Opinions on the new Guerlain Shalimar Ode à la Vanille vary greatly. Some say it's a return to Shalimar of yore, or at least to some past version. Other say it's closer to the dearly departed Shalimar Light/Eau Legere or its recent incarnation as the somewhat wimpy Eau de Shalimar. Then there are those who claim it's more powdery/less powdery or whatever. But I doubt anyone would dispute the fact Ode à la Vanille is a legitimate member of the Guerlain family. It is definitely a Shalimar.
I usually prefer to spend more than two days and one night with a perfume before attempting to review it, but considering Guerlain released Shalimar Ode à la Vanille as a limited edition I figured it would be a good idea to hurry up a little. I did test it outside in the crisp(ish) fall air and indoors, slept in it and indulged as much as I could. So, yes, I really really like it.
The name Ode à la Vanille is misleading. It is definitely a vanilla scent, but what Shalimar isn't? Thierry Wasser, Guerlain's in-house perfumer, didn't turn Shalimar into a scary gourmand version of itself and I don't find the famous patisserie accord to be amplified in Ode à la Vanille. I also don't find it especially related to the boozy syrup of Spiritueuse Double Vanille other than in that general Guerlain family resemblance. Now that we established what this new perfume is not, let's see what I can actually make of it.
The biggest difference I find between Ode à la Vanille and several of the Shalimar versions I own is in its relative dryness. Despite the variety of citrus fruit (bergamot, lemon, mandarin orange) used in the opening of Shalimar it is anything but light or sporty. Shalimar is all drama and feels perfectly at home in a red carpet gown and other formal attire. While the vanilla note of Ode à la Vanille is deeper and more complex than what we've gotten from past versions (according to Guerlain it was achieved by using different types of vanilla from various sources), there is a mellowness here that starts at the top notes and makes Ode à la Vanille more laid back scent.
The late dry-down seems to share some of the complexity I find in Bois Torride. They don't smell anything alike, but there's an impression of a dusty bitter dark chocolate in both, and I love it. It's just interesting and quirky enough without compromising wearability or beauty. I find Ode à la Vanille less baroque but very elegant. It holds back a lot more than the original but it's still quite plush- not like the aforementioned evening gown, more like a finely-cut blazer that is made of the best possible materials and you can wear it with just about anything and go stroll the Upper East Side and feel like you belong there.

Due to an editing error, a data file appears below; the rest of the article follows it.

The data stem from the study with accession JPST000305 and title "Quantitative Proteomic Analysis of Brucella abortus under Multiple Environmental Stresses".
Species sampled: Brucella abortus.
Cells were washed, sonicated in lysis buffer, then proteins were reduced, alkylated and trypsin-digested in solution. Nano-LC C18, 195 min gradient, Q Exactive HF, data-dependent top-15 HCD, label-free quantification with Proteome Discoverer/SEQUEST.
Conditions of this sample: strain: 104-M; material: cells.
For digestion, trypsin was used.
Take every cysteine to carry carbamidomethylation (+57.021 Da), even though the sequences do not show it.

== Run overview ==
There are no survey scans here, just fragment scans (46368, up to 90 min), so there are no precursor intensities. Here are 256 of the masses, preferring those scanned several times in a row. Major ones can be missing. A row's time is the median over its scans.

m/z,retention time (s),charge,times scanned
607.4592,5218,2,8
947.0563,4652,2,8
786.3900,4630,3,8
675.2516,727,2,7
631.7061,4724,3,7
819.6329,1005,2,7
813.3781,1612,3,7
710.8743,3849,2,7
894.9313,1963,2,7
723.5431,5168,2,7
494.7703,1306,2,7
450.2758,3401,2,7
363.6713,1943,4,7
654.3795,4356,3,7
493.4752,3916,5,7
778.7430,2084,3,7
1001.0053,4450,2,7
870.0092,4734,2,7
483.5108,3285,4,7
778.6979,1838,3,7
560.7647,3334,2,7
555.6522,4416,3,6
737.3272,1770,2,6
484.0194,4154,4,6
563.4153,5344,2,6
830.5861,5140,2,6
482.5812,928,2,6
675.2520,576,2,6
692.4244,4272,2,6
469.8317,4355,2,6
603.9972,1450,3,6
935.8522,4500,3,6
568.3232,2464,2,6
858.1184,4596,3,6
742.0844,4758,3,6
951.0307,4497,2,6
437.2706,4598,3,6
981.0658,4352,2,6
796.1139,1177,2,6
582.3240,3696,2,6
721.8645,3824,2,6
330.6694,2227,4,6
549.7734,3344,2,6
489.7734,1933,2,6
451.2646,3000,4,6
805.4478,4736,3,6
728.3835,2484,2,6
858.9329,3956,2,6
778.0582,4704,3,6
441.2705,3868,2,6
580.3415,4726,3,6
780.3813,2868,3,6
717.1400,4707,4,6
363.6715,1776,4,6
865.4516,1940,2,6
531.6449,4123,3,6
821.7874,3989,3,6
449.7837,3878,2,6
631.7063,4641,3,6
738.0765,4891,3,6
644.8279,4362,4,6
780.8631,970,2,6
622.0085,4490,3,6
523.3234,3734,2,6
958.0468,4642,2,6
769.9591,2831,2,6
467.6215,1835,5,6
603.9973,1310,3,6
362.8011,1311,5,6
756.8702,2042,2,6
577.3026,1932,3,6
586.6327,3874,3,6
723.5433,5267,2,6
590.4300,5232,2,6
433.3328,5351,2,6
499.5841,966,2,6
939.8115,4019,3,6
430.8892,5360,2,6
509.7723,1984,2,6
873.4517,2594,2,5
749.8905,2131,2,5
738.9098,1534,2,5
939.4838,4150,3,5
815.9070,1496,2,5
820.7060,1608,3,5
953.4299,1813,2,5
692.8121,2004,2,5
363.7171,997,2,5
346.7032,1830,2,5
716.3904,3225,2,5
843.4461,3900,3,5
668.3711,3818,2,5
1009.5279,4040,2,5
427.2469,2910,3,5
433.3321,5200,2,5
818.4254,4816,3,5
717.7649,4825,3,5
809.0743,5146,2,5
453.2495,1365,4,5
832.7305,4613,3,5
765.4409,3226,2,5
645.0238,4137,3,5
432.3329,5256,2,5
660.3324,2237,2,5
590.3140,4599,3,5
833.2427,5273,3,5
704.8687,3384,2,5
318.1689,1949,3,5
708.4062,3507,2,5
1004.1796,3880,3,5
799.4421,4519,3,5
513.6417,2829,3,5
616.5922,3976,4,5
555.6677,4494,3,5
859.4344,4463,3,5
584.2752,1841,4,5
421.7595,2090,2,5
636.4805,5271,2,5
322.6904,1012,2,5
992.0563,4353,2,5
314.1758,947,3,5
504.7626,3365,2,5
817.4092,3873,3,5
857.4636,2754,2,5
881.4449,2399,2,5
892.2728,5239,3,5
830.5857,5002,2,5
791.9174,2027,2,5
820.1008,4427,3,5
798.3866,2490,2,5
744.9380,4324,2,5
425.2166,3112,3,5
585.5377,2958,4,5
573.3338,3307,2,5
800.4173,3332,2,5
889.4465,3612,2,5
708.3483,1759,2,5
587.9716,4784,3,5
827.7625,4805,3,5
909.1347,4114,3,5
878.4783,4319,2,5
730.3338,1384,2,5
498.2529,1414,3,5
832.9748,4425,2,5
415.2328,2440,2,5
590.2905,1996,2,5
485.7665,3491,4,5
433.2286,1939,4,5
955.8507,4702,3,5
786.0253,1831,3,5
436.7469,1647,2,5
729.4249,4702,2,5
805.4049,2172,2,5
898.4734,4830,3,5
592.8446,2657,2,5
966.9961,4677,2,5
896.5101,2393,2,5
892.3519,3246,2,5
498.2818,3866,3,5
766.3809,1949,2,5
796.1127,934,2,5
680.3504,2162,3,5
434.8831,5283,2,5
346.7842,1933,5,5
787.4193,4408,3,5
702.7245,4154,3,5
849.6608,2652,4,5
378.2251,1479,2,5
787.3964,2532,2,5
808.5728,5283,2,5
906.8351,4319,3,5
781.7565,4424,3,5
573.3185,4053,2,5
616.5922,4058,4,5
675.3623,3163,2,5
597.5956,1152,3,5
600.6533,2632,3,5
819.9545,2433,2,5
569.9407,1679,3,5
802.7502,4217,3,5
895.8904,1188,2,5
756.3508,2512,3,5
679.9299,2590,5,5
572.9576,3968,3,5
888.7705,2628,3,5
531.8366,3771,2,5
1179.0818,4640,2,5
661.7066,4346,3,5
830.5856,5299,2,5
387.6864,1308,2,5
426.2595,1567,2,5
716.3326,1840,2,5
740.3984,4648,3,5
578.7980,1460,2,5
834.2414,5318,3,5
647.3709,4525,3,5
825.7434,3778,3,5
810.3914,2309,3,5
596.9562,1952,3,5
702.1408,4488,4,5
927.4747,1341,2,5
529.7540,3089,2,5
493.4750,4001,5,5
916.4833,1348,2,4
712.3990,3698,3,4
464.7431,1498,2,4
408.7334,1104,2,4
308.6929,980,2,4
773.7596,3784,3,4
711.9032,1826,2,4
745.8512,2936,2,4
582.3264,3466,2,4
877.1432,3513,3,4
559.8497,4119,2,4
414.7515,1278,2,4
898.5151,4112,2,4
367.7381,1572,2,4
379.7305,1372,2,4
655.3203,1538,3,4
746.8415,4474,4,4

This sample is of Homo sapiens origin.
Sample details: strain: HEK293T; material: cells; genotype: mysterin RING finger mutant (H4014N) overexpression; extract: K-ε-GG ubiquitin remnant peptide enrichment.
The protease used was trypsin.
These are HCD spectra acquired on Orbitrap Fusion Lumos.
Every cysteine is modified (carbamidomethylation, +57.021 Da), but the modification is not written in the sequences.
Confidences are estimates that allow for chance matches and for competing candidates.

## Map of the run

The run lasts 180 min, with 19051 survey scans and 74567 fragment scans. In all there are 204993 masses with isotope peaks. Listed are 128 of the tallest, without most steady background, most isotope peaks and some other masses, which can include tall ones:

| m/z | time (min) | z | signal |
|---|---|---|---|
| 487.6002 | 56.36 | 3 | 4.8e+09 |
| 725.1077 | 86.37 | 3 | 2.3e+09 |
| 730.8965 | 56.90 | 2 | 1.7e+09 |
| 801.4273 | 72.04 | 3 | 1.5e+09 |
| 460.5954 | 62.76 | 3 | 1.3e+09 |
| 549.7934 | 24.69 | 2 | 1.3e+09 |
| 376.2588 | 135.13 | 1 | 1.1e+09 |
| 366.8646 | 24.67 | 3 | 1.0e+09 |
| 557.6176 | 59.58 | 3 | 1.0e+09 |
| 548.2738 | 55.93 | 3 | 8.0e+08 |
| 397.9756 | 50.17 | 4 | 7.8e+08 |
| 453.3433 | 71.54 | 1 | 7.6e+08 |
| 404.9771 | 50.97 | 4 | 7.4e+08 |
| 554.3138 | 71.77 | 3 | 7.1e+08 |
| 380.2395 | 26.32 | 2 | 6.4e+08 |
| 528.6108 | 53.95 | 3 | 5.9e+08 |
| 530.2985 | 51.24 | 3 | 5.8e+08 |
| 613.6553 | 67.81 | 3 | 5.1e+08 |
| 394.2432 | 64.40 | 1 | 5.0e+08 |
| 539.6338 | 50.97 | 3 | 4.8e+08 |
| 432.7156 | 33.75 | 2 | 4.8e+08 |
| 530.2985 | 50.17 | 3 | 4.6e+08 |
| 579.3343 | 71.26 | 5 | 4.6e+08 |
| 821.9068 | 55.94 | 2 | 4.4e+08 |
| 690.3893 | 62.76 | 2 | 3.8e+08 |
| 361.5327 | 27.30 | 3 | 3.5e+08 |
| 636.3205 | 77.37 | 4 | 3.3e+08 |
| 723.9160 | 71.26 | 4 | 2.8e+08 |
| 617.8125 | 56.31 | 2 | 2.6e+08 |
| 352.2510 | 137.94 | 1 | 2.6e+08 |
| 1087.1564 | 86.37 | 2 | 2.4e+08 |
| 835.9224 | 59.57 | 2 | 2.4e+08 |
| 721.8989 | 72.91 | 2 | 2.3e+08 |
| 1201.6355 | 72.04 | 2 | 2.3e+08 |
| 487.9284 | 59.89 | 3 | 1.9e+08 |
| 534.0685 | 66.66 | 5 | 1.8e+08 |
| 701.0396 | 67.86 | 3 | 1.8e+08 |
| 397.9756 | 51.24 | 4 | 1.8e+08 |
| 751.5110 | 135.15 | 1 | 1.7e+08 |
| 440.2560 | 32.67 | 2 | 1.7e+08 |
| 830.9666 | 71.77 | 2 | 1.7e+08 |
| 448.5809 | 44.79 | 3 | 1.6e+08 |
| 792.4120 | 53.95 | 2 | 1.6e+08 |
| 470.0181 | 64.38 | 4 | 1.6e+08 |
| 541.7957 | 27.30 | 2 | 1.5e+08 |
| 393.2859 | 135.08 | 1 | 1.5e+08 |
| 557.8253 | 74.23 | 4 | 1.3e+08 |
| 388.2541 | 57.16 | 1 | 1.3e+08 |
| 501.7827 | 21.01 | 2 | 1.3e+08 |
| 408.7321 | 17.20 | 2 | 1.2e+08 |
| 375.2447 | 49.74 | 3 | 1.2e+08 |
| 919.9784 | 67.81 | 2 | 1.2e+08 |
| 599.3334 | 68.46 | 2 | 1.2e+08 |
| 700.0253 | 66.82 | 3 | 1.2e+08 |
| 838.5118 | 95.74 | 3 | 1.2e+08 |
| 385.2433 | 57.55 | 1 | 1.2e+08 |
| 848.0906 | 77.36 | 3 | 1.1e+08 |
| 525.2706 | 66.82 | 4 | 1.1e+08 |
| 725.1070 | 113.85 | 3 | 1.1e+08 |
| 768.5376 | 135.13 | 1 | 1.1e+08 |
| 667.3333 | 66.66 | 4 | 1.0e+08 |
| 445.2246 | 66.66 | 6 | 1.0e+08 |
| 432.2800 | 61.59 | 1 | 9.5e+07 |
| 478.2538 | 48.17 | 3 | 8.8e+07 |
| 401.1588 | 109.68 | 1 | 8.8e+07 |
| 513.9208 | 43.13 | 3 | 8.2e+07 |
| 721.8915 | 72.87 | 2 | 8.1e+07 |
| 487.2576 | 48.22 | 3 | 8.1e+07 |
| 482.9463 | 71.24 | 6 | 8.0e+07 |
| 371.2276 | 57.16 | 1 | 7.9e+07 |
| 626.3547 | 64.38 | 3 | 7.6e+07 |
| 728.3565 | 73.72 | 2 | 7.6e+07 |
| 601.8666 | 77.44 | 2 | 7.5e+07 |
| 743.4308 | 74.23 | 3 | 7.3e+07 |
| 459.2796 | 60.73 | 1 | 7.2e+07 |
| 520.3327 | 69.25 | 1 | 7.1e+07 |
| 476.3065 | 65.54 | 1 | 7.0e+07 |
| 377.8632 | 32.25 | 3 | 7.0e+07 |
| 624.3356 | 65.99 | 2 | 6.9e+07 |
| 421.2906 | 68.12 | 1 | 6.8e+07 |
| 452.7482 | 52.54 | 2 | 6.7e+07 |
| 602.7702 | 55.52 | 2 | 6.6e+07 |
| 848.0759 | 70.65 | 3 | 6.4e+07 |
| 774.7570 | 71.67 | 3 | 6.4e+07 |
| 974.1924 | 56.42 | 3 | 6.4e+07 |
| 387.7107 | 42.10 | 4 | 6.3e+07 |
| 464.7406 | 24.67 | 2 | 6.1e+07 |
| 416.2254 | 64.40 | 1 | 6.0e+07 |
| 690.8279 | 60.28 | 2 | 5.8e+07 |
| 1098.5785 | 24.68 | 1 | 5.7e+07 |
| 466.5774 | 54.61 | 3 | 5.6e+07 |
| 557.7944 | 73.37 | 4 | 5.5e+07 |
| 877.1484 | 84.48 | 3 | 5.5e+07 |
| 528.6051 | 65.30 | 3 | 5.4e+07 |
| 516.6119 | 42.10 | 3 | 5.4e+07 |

Is Ode à la Vanille to Shalimar the same as Eau Premier is to Chanel No. 5?
Not really, if you ask me. Eau Premier has done away with the more questionable part of No. 5, the perfumy aldehyde opening, that tends to bother many a modern nose. While the relationship between the two Chanels is obvious, one can easily dislike one and adore the other. It's not that simple in the case of this Guerlain. Ode à la Vanille might be easier to wear for some (men, especially), but it's still very much a Shalimar and those who smell it and run for their life or just object to this style of oriental perfumes would not change their minds all of a sudden. I doubt I'd be able to convince even my own mother to wear Ode à la Vanille for a full hour, but then again she has never met a semi-gourmand perfume she liked.
Guerlain Shalimar Ode à la Vanille ($110,50ml EDP) was released in the new Shalimar EDP bottle (the Jade Jagger design). It's a limited edition and bottles seem to be selling quickly but still available from most Guerlain boutiques around the world (Bergdorf might have run out at this point, but the Vegas boutique should still have it). I don't recommend buying unsniffed, especially if one is a bit iffy about Shalimar. It's a great perfume but hardly likely to rock your socks off if you're not already a fan of Guerlain in general and Shalimar in particular.
Photo of Christy Turlington and Louise Vynet by Gilles Bensimon, 1987